[ame]www.youtube.com/watch?v=dvgZkm1xWPE[/ame]

 

Good morning. To mark the end of the London 2012 Games, Coldplay's song Viva La Vida will play out on Sunday, 9 September at hundreds of bandstands across the UK as part of Bandstand Marathon.

 

The band - who will perform at the London 2012 Paralympic Games Closing Ceremony - have endorsed musicians across the UK to play the song. At 2pm, bandstands nationwide, including the Olympic Park Bandstand, will see musicians of all kinds perform their own unique renditions of the song at the same time - a collective moment to mark the end of the London 2012 Games and a fantastic summer of sport and culture.

 

Chris Martin said: ‘It’s a great honour for us to be part of the celebrations for the Paralympic Games and it should be a great moment when the bandstands of Great Britain strike up in unison.’

 

This preview to the Paralympic Games Closing Ceremony later in the evening is part of the nationwide Bandstand Marathon, an event that will see hundreds of outdoor community concerts taking place simultaneously throughout the UK from 1pm – 5pm.

 

To find out where your local participating bandstand is, and for information on other London 2012 Festival events in your region, click here.

 

Anchorman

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I thought your post was sarcastic instead of humorous, make up your mind! ;)

 

It was both. I was poking fun at the idea Kate would even entertain the idea of coming back to perform let alone doing a duet. I was also poking fun at the fact Kate is a credible artist compared to Rihanna.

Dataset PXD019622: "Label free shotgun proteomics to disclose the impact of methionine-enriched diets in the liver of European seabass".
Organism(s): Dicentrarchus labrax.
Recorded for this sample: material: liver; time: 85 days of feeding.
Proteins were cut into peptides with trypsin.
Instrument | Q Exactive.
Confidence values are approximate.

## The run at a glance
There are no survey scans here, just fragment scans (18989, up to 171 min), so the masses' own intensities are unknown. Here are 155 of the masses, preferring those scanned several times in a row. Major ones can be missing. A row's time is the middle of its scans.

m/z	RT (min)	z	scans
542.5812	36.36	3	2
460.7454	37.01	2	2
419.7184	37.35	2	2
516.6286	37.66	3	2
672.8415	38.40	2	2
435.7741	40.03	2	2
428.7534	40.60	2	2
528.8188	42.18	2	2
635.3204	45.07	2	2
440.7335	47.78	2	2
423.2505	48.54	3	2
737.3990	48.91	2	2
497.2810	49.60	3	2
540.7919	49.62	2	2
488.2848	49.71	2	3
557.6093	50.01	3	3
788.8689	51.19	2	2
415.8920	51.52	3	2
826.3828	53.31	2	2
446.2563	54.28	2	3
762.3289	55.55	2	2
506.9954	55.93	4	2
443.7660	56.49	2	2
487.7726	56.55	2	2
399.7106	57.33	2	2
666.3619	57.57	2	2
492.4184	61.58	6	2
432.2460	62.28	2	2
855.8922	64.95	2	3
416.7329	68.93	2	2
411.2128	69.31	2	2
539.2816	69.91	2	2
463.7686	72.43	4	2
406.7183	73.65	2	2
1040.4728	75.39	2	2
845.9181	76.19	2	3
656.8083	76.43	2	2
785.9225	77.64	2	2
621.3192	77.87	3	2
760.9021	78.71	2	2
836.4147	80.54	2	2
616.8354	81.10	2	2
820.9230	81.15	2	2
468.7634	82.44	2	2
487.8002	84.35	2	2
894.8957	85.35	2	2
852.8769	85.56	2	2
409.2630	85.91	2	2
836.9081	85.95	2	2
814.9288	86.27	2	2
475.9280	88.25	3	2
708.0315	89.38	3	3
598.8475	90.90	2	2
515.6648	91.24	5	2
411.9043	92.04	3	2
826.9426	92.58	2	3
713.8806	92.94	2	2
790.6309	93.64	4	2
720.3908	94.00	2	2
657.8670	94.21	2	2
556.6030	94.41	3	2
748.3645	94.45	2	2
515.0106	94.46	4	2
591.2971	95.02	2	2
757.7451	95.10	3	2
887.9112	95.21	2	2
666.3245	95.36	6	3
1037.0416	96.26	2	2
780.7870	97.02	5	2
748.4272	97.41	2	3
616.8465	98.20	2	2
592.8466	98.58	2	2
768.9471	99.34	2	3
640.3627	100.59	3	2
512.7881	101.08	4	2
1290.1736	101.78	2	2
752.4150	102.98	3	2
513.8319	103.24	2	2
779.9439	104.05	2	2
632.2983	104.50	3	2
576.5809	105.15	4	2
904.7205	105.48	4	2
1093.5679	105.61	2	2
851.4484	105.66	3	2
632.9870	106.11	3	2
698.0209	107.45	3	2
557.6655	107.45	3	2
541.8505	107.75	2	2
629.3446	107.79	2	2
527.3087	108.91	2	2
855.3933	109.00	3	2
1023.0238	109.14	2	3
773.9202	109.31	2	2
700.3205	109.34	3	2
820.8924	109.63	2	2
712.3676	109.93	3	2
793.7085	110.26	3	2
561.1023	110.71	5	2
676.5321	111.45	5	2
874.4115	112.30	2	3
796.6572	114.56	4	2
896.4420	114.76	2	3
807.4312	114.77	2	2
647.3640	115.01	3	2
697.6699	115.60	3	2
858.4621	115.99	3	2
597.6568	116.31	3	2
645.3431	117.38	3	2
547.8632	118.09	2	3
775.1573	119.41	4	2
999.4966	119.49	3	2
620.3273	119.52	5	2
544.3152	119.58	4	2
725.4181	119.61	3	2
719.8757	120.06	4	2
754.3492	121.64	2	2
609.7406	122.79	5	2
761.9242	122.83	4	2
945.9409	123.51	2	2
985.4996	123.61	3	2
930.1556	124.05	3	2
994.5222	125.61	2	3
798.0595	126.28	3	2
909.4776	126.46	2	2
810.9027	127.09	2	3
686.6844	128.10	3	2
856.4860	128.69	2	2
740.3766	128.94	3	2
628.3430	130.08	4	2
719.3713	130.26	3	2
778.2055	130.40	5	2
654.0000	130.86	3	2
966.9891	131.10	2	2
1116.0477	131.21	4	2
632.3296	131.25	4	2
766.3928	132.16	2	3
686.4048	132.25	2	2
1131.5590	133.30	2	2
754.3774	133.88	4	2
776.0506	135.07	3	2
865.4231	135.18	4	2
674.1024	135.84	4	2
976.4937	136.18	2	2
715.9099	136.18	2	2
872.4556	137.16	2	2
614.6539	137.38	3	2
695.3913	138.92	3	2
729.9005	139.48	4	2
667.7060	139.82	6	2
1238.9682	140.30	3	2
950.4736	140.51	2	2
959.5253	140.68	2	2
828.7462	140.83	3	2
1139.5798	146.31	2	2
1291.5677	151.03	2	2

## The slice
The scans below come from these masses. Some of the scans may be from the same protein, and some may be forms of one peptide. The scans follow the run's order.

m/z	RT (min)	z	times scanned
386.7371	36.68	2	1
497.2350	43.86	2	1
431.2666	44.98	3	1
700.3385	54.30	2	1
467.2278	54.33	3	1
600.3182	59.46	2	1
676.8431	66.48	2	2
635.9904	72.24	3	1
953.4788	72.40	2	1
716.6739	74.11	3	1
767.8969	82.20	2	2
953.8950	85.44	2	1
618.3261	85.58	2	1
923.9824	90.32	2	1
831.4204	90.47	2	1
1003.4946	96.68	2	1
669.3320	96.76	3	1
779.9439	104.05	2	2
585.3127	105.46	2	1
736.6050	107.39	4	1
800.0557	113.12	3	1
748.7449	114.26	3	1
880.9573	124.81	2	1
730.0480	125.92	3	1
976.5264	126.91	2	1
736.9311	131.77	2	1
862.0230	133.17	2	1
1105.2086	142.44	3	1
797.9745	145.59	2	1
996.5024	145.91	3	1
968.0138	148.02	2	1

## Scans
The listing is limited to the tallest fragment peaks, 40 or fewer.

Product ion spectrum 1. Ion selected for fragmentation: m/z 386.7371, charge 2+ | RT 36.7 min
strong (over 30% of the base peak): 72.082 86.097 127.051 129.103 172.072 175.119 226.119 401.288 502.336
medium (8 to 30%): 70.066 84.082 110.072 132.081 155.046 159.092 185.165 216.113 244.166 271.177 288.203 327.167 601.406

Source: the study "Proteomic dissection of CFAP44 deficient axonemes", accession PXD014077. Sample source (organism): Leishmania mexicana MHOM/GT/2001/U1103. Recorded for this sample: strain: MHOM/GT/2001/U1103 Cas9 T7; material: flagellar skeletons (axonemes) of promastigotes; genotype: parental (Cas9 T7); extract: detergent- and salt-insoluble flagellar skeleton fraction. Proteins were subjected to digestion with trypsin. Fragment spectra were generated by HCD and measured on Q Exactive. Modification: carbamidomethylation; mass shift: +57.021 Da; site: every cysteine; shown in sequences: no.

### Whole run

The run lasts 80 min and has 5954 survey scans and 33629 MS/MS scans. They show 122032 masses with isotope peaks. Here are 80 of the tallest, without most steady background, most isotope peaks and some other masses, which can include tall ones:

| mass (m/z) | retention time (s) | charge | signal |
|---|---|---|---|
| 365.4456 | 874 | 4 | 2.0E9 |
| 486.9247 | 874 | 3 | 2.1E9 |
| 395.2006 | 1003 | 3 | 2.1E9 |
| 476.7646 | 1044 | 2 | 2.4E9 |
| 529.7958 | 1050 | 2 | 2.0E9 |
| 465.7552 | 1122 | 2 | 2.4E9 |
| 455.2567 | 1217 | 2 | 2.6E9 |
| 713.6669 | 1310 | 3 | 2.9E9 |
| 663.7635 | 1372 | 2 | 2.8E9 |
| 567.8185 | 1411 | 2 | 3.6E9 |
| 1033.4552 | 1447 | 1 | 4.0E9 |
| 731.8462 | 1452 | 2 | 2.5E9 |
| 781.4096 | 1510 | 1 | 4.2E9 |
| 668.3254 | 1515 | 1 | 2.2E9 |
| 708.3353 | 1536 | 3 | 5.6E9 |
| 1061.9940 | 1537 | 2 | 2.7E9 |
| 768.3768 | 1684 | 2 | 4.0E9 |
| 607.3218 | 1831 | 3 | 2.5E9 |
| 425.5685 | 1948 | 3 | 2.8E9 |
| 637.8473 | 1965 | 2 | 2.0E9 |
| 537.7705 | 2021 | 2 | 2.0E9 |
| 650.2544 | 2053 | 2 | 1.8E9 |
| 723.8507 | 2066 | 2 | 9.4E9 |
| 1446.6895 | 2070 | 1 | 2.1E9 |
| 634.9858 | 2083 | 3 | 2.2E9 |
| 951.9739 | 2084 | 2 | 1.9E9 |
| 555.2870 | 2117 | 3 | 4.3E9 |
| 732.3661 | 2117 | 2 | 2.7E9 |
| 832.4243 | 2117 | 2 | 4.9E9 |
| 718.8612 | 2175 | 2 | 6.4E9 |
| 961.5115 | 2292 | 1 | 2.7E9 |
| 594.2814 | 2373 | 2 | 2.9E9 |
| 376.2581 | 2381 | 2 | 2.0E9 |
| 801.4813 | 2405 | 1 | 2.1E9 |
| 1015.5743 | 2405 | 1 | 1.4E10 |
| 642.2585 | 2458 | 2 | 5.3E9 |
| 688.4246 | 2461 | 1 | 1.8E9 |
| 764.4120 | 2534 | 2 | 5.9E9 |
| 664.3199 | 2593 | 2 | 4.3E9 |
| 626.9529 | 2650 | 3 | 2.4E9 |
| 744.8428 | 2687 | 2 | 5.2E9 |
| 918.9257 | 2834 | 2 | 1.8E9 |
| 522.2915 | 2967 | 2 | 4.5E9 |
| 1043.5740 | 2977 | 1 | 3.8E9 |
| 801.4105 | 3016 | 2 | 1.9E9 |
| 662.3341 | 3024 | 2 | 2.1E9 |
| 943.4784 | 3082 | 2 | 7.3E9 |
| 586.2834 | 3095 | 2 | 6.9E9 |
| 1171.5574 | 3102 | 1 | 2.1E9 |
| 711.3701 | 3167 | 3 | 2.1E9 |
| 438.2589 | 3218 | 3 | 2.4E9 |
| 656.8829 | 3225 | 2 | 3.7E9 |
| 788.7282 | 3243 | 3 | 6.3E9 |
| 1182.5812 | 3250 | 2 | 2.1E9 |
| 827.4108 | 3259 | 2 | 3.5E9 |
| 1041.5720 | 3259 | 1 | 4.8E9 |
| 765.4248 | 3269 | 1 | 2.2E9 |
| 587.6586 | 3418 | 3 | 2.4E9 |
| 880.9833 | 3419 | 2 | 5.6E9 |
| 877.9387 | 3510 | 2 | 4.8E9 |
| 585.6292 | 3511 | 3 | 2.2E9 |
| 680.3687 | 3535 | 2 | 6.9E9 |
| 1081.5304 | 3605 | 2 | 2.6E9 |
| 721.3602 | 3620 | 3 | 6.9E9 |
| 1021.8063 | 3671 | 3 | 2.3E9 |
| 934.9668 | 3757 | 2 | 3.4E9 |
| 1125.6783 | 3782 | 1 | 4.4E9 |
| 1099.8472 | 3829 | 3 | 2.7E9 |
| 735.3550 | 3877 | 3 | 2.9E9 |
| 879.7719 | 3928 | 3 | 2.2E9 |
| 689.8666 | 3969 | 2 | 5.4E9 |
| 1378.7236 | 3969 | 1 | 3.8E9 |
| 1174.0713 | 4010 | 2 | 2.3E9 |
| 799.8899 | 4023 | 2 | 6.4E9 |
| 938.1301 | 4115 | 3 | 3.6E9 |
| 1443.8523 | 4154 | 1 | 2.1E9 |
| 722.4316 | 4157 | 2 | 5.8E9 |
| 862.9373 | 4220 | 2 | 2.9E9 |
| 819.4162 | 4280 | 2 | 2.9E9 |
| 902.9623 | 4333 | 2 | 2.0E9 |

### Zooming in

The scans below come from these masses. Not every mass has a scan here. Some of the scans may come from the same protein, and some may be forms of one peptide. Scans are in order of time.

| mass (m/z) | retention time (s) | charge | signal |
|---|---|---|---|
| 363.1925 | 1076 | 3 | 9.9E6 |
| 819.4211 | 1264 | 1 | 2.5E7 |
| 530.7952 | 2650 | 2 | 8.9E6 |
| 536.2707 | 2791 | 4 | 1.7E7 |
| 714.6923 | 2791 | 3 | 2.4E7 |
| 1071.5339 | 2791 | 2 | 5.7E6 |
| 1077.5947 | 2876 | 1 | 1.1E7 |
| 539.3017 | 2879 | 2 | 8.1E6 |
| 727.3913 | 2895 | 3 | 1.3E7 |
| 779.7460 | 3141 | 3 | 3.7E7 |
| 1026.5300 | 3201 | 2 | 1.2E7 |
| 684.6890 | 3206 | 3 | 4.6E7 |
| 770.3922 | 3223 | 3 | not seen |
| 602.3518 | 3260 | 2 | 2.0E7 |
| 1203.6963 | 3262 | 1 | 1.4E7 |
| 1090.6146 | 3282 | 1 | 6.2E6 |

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I'm so excited about the Paralympic closing ceremony, but I'm not sure where to go to watch. Unfortunately I don't have tickets. So where is everyone going? Trafalgar Square or Hyde Park where the big screens are? Or in the Paralympic Park itself? Any other ideas? Thanks!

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Coldplay join pioneering orchestra of disabled musicians for closing ceremony

Classical maestro Charles Hazlewood's 'paraorchestra' is set to take centre stage at the Paralympics

 

Charles-Hazlewoods-paraor-010.jpg

 

A new orchestra created by popular classical conductor Charles Hazlewood composed of 17 musicians with disabilities – including a one-handed pianist and a woman with such severe cerebral palsy that she requires 24-hour care – is preparing to play in the closing ceremony of the Paralympics.

 

Its performance alongside Coldplay has been kept secret, but last Thursday the musicians were gathered at a church in north London for rehearsals.

 

Hazlewood campaigned vigorously earlier this year for his "paraorchestra" to be included in the Paralympics ceremonies. He wanted to raise the issue of the lack of representation of disabled musicians in orchestras, and saw this as a once-in-a-lifetime opportunity. "Where are the platforms for brilliant musicians?" he asks.

 

It is understood that the invitation, which includes playing the closing Paralympian anthem as the flag is lowered next Saturday, came after Hazlewood lobbied David Cameron and Jeremy Hunt, the culture secretary. A signal of intention duly arrived in March.

 

Auditions for the orchestra started a year ago and the musicians performed live for the first time before a paying audience on 1 July at a festival that Hazlewood organises in Glastonbury Abbey's grounds. They have since played at other venues.